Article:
November/December 1997


It is not news to SSA members that science is undergoing a profound metamorphosis, and these changes are affecting the way "seismologists do seismology." Since the early 1990's federal funding of Earth science has shrunk, and unless federal policy changes, the recent budget deficit deal will put further pressure on research dollars. Further, some members of Congress seriously question the value of federal funding of basic research; the phrase "curiosity-driven science" is freely used as a metaphor for worthless academic exercises. The public is only slightly more generous in its view of science and only embraces science when there is a tangible, short-term goal to be achieved. Probably every SSA member has been asked the rhetorical question "When is the Big One going to destroy L.A.?" Since we can't answer the question with a simple sound bite like "On July 4, 2002", the public rightfully wants to know what we have been doing with all that research. The changes in this country's science paradigm have caused both fear and plunging morale within the scientific community.

Two years ago, the SSA Board of Directors (BOD) decided that the society should take a proactive role in shaping this country's policy for funding of seismological research. The BOD created a government relations committee which has worked with a Washington, D.C.-based company called The Federal Affairs Office to track legislation and policy which affects the SSA membership. The goal of this experiment is to get the message out that seismology is a socially relevant science and that a solid and stable funding infrastructure is in the national interest. The traditional triumvirate of federal funding for seismology is split between NSF, the USGS, and DOD. The total research dollars available to the nongovernment seismology research community in 1994 was approximately $21.2 million; in 1997 this number was approximately $15.4 million. When Congress began working on the 1998 budget, all three sources of funding were slated for a reduction. However, it now looks like seismological research funding will actually increase about $1 million in fiscal 1998. This gain is the result of some hard work, and by no means should the seismological community assume that the worst is over. In the future, SSA members will have to become individually involved with making the case for our science. I strongly urge you to subscribe to the SSA's legislative action e-mail list. It is vital that you are informed about what is happening--and more importantly, how you can help!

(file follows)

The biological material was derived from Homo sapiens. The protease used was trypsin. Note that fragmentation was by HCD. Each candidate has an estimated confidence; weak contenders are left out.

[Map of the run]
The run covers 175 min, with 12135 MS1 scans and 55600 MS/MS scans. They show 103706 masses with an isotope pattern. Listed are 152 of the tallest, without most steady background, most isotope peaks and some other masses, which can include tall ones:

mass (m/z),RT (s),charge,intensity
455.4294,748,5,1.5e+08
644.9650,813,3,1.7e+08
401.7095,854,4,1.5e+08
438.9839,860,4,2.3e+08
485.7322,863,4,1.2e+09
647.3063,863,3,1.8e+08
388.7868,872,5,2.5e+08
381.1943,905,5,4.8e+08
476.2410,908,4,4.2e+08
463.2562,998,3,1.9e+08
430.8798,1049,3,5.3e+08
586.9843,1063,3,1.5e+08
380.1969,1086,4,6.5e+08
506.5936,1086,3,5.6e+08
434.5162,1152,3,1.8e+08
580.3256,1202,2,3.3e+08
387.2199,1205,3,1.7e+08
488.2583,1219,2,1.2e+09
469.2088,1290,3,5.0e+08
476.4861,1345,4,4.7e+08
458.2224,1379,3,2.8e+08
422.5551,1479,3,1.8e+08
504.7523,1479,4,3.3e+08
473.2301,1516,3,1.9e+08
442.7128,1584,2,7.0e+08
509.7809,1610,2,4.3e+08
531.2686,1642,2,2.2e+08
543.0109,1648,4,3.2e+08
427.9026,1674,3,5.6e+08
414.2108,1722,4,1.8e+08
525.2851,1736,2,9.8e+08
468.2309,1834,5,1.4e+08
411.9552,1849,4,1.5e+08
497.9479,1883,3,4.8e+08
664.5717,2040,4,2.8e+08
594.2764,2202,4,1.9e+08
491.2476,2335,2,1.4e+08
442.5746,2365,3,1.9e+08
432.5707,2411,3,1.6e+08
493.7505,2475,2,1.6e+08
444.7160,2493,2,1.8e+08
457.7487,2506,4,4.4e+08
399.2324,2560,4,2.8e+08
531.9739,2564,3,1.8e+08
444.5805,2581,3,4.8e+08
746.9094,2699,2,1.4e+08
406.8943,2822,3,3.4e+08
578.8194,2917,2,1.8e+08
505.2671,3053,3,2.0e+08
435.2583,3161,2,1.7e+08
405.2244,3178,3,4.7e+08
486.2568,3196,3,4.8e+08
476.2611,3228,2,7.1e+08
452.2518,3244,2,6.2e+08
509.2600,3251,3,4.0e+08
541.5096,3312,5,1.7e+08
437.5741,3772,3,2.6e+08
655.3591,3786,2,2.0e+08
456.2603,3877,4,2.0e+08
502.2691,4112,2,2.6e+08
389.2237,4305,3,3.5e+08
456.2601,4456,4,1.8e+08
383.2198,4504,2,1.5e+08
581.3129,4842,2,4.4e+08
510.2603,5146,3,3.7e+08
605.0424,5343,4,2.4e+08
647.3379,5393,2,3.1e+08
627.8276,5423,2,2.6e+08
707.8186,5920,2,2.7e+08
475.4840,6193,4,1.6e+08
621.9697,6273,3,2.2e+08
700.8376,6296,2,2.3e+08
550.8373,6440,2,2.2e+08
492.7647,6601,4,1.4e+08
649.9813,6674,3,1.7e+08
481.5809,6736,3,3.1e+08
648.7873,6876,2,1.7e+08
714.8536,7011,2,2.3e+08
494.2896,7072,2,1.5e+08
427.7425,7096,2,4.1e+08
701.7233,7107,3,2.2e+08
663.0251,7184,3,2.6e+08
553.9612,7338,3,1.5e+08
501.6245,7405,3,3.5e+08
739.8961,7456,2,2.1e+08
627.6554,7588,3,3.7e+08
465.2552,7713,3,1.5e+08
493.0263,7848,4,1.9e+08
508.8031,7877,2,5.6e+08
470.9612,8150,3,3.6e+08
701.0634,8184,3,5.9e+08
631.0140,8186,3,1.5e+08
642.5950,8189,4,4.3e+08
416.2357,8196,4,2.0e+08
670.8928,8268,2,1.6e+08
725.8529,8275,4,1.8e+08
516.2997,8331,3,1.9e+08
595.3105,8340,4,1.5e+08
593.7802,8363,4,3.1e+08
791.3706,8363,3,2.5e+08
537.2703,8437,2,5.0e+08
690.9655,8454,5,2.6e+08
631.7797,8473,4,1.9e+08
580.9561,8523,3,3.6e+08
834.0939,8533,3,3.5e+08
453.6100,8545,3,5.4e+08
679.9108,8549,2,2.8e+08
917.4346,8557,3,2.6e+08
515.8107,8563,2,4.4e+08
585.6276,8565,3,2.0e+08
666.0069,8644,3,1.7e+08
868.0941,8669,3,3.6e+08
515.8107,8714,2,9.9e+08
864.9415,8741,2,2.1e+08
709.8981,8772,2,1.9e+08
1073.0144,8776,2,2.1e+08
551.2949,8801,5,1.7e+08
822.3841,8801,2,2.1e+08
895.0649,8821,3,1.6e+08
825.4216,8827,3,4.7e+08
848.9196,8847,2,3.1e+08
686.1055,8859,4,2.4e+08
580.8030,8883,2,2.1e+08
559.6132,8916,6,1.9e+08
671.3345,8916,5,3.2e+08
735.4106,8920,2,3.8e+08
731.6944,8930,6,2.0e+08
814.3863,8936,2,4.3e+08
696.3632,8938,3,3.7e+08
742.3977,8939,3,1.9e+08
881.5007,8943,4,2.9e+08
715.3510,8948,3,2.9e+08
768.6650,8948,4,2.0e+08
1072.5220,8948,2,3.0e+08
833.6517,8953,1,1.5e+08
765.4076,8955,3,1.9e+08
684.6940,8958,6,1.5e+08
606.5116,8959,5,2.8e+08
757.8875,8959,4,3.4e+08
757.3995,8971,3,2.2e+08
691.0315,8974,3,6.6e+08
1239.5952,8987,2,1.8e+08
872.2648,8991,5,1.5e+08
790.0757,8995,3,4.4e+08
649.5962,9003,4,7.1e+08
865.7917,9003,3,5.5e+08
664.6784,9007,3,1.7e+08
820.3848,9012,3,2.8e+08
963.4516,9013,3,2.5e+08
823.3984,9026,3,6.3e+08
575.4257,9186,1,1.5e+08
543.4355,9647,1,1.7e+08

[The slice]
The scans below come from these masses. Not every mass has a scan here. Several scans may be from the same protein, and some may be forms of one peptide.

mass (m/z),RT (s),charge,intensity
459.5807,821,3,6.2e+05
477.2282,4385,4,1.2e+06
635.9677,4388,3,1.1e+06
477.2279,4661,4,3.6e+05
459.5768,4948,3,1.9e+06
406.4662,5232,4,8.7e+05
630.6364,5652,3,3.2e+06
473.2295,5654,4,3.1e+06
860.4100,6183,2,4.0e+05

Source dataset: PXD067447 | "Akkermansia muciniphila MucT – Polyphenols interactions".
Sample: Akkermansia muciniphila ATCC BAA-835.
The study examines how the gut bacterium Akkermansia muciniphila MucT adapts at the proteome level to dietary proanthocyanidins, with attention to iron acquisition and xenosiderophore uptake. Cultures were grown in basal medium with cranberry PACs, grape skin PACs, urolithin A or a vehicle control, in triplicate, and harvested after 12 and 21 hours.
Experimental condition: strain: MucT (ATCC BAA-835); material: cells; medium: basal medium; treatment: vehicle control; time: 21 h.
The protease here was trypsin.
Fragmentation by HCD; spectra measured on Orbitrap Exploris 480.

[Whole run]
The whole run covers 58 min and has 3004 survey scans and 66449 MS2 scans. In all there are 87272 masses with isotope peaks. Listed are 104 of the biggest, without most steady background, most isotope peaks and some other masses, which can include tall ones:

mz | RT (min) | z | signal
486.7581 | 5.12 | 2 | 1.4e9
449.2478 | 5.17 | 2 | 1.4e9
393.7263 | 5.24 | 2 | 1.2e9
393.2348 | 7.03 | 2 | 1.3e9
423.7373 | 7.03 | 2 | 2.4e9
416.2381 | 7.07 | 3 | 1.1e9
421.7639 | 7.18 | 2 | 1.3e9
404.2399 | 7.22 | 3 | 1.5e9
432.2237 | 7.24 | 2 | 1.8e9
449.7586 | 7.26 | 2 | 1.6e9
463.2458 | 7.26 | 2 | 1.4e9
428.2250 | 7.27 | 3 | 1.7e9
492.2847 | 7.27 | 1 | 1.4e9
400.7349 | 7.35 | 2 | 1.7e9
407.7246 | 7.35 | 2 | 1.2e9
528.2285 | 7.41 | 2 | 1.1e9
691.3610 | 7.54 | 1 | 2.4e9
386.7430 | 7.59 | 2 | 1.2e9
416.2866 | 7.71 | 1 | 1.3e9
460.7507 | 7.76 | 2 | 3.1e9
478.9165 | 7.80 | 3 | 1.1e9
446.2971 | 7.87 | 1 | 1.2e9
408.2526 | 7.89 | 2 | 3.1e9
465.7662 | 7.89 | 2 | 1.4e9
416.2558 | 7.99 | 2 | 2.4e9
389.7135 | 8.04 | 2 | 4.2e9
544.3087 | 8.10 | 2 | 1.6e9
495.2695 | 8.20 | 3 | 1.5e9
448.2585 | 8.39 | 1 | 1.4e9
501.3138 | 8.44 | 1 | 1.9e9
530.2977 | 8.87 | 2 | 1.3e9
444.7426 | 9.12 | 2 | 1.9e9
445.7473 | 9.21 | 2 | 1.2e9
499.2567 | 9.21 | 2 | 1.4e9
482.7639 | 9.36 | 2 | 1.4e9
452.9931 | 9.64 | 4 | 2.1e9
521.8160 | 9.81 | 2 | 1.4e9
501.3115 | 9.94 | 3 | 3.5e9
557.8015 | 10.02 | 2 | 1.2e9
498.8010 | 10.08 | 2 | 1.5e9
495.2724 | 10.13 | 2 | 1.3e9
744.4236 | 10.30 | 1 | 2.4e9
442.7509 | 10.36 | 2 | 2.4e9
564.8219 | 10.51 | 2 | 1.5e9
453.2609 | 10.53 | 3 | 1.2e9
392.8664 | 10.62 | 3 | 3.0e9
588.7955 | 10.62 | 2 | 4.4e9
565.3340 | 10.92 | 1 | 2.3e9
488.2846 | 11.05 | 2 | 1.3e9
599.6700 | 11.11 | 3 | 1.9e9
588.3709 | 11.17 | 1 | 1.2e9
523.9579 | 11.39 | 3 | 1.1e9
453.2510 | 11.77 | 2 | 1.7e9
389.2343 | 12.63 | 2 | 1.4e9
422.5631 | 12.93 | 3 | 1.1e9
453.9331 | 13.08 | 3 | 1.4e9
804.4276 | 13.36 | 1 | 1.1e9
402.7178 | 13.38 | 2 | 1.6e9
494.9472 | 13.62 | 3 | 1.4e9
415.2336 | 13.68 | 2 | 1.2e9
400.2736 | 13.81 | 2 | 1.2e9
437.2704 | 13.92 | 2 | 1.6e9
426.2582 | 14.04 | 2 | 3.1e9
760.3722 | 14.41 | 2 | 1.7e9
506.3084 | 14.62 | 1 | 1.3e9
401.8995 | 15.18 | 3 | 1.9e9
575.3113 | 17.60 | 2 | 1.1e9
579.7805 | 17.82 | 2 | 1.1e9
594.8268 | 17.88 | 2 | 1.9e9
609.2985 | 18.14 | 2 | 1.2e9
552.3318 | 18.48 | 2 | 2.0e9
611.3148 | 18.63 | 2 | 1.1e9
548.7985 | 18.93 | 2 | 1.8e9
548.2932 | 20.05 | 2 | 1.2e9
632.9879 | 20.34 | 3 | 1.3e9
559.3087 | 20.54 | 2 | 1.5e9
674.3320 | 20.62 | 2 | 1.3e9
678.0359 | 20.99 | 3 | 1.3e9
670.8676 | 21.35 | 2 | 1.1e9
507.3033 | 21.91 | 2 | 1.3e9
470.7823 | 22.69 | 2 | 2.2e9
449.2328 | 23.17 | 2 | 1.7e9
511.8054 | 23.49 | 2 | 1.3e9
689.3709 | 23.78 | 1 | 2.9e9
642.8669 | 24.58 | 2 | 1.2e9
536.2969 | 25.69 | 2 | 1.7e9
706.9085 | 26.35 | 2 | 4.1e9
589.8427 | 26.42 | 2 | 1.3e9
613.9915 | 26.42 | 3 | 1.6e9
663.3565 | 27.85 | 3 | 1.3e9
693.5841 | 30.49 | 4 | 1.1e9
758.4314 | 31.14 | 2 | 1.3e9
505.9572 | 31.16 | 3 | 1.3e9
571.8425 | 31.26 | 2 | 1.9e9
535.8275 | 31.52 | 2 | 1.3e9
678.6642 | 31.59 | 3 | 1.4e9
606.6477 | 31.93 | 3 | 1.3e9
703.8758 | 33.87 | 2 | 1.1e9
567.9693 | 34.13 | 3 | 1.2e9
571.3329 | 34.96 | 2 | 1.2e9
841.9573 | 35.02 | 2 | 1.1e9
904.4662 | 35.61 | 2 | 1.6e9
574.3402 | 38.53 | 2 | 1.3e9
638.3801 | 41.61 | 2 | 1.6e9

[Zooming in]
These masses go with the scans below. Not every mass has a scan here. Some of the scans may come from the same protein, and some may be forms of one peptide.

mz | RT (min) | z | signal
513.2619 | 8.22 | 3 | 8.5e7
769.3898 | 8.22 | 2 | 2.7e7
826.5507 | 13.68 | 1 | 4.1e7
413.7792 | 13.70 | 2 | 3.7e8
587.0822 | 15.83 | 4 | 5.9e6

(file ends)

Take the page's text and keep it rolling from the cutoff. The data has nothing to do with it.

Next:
The SSA's governmental relations committee operates by supplying information to the membership. It is up to the membership to make things happen.

Terry C. Wallace
Professor, University of Arizona
SSA Governmental Relations Committee

To subscribe to the SSA e-mail list on government activities, send an email message to actionlist@seismosoc.org. The first word in the subject line should be "subscribe." (You can unsubscribe by sending a message to the same address but the first word in the subject line would be "unsubscribe.")

To send a letter to the editor regarding this opinion or to write your own opinion, contact Editor John Ebel by email or telephone him at (617) 552-8300.

Posted: 18 January 1999